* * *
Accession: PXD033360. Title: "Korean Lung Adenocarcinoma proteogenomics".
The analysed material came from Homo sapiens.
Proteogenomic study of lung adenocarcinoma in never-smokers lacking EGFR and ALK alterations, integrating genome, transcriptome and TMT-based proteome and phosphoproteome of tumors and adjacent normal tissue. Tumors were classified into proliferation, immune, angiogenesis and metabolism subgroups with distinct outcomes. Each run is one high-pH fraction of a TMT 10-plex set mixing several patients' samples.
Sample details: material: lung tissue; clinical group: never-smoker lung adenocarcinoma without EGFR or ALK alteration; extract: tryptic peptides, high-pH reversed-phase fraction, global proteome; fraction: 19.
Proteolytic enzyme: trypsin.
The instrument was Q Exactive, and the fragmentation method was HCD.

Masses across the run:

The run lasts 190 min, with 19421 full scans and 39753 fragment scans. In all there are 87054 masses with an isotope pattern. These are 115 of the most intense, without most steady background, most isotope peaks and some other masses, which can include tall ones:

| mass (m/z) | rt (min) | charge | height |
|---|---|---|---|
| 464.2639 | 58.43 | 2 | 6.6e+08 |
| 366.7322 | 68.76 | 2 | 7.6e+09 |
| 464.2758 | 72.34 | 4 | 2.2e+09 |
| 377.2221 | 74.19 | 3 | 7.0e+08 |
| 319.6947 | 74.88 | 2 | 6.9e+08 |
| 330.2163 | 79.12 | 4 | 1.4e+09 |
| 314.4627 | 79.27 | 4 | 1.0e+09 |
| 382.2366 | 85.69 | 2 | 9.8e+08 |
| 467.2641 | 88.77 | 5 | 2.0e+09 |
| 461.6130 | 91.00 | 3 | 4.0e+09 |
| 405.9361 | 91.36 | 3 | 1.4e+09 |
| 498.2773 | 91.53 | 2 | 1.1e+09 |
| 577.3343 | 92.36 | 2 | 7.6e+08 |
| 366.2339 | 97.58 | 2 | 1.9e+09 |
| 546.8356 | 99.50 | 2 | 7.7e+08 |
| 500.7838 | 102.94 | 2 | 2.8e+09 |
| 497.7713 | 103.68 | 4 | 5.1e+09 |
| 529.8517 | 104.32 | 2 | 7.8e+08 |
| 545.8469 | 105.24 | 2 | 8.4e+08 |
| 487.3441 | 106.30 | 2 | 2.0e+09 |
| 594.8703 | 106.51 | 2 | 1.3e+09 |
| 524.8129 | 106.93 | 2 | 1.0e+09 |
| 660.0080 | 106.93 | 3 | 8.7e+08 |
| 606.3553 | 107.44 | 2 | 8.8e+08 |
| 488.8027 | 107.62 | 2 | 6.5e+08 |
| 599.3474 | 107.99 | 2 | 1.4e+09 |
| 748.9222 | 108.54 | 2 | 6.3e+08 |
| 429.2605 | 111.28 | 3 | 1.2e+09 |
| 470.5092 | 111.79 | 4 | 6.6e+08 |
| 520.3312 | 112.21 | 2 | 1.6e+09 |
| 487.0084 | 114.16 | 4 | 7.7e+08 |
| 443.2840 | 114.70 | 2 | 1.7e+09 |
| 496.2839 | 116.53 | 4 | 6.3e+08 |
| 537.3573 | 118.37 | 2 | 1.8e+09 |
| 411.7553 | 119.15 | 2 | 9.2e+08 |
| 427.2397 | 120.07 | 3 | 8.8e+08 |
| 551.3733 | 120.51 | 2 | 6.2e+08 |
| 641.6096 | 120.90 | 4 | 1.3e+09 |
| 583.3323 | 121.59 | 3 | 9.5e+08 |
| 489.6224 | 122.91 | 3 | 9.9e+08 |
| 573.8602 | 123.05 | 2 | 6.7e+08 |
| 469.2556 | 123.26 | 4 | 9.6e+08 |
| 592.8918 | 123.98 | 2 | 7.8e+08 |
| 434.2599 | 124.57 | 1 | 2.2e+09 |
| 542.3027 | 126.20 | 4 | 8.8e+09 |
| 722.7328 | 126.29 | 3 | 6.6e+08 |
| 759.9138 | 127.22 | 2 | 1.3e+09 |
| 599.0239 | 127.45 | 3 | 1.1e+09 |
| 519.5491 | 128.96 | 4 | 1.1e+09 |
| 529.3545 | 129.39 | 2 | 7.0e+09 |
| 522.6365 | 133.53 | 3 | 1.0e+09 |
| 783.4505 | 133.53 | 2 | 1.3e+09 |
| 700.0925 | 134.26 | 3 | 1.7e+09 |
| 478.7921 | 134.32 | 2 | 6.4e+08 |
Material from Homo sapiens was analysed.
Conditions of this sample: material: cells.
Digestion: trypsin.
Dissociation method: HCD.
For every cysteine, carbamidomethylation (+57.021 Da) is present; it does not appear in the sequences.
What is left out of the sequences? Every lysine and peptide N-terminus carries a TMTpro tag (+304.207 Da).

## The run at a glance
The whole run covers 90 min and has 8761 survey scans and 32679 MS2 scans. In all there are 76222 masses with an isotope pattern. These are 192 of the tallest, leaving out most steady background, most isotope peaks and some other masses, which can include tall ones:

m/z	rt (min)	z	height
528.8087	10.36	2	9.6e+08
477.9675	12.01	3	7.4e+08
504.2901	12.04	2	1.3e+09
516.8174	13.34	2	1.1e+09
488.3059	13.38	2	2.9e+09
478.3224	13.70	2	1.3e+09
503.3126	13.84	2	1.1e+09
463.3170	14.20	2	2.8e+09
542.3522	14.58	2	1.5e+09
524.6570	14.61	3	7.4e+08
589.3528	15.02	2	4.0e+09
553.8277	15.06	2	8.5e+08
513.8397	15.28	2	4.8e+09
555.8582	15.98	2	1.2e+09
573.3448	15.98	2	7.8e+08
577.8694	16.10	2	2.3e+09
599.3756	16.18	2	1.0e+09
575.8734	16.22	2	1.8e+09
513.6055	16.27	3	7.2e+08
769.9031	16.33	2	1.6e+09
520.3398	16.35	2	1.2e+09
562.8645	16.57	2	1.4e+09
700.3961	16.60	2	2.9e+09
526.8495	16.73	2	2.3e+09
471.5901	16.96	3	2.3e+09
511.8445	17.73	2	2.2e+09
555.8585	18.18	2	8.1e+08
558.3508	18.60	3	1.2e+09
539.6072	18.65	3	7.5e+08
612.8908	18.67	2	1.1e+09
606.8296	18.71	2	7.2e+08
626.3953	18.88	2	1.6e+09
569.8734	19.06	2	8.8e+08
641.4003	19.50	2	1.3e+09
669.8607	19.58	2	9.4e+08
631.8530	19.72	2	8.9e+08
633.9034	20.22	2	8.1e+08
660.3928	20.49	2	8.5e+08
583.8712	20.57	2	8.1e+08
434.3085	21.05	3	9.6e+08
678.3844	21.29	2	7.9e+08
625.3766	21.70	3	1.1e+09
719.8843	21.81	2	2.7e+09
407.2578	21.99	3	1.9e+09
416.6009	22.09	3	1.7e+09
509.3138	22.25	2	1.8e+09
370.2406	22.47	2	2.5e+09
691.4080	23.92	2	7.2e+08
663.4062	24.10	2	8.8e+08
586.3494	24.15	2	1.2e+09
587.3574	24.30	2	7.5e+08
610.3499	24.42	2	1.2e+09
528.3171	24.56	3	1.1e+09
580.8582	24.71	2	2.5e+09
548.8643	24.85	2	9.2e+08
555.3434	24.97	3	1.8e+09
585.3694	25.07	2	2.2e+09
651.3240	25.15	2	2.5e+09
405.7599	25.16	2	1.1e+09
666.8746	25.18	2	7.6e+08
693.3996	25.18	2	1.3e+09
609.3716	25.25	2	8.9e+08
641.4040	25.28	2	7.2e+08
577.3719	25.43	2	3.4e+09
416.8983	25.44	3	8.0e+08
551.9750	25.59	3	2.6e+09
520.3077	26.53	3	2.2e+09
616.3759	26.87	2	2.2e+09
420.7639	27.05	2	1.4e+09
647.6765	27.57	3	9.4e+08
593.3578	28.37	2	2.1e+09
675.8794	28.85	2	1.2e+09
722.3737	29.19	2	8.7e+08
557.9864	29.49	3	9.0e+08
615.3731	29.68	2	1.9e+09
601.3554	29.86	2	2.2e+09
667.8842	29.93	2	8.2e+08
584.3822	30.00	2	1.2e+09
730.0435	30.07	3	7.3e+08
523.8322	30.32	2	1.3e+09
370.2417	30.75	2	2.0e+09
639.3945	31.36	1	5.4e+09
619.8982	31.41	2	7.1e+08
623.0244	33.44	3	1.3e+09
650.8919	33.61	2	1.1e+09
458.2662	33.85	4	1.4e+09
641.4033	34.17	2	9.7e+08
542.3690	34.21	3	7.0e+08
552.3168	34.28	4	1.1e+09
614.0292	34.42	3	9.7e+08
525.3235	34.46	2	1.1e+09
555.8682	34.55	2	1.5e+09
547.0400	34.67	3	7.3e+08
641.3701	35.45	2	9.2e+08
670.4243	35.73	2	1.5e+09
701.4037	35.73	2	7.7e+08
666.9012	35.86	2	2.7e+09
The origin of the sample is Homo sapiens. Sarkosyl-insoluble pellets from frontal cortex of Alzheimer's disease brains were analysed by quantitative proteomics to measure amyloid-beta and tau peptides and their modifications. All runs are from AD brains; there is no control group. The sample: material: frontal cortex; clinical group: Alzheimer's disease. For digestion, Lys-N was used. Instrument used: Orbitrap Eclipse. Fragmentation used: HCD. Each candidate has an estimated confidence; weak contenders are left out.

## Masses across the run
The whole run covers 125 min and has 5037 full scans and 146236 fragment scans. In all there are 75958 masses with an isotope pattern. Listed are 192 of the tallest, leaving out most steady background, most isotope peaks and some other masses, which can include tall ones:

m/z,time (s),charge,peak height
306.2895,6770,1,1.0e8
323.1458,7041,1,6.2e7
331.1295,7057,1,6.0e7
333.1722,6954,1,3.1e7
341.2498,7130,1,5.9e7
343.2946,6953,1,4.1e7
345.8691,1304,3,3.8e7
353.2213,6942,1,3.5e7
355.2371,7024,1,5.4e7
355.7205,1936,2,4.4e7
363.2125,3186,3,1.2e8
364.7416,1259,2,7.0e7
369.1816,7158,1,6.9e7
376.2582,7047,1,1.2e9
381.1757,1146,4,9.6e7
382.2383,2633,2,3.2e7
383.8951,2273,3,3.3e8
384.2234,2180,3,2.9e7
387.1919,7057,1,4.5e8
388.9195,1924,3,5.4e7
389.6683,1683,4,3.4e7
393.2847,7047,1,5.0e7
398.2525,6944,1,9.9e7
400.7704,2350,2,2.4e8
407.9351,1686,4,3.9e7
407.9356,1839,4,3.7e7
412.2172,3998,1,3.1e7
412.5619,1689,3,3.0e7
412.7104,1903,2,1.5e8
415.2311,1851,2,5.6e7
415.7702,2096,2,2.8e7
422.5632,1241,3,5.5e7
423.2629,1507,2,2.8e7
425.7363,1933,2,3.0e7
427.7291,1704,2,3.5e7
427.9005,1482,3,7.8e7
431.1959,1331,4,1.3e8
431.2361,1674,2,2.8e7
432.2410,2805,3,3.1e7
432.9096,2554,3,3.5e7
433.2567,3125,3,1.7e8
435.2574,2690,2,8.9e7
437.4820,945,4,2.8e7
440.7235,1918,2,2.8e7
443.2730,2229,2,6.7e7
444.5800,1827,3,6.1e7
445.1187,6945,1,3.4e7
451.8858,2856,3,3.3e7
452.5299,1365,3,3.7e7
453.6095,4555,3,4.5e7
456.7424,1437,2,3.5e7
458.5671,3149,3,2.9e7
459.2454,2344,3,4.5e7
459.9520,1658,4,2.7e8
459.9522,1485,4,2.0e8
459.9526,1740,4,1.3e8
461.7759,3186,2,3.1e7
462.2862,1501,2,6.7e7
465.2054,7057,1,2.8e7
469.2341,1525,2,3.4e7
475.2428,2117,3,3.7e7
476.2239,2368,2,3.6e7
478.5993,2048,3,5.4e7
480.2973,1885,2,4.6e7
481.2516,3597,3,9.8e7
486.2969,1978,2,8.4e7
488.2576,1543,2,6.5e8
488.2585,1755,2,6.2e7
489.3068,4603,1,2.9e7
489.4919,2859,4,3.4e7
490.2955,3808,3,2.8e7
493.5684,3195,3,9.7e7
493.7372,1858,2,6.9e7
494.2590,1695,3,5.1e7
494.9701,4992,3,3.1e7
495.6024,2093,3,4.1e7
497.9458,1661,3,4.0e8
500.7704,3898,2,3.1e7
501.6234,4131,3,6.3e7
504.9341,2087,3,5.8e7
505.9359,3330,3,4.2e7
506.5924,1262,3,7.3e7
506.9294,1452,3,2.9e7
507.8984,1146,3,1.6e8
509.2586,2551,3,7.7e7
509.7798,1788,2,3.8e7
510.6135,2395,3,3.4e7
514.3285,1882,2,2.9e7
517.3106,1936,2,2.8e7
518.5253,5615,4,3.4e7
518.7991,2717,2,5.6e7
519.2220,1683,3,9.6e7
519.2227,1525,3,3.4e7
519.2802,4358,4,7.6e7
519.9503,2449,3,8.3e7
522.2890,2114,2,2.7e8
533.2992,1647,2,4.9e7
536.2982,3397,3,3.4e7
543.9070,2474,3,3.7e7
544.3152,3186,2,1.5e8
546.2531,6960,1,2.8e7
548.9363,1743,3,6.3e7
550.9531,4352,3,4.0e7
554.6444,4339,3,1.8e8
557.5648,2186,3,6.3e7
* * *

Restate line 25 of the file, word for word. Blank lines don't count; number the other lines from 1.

| 546.8356 | 99.50 | 2 | 7.7e+08 |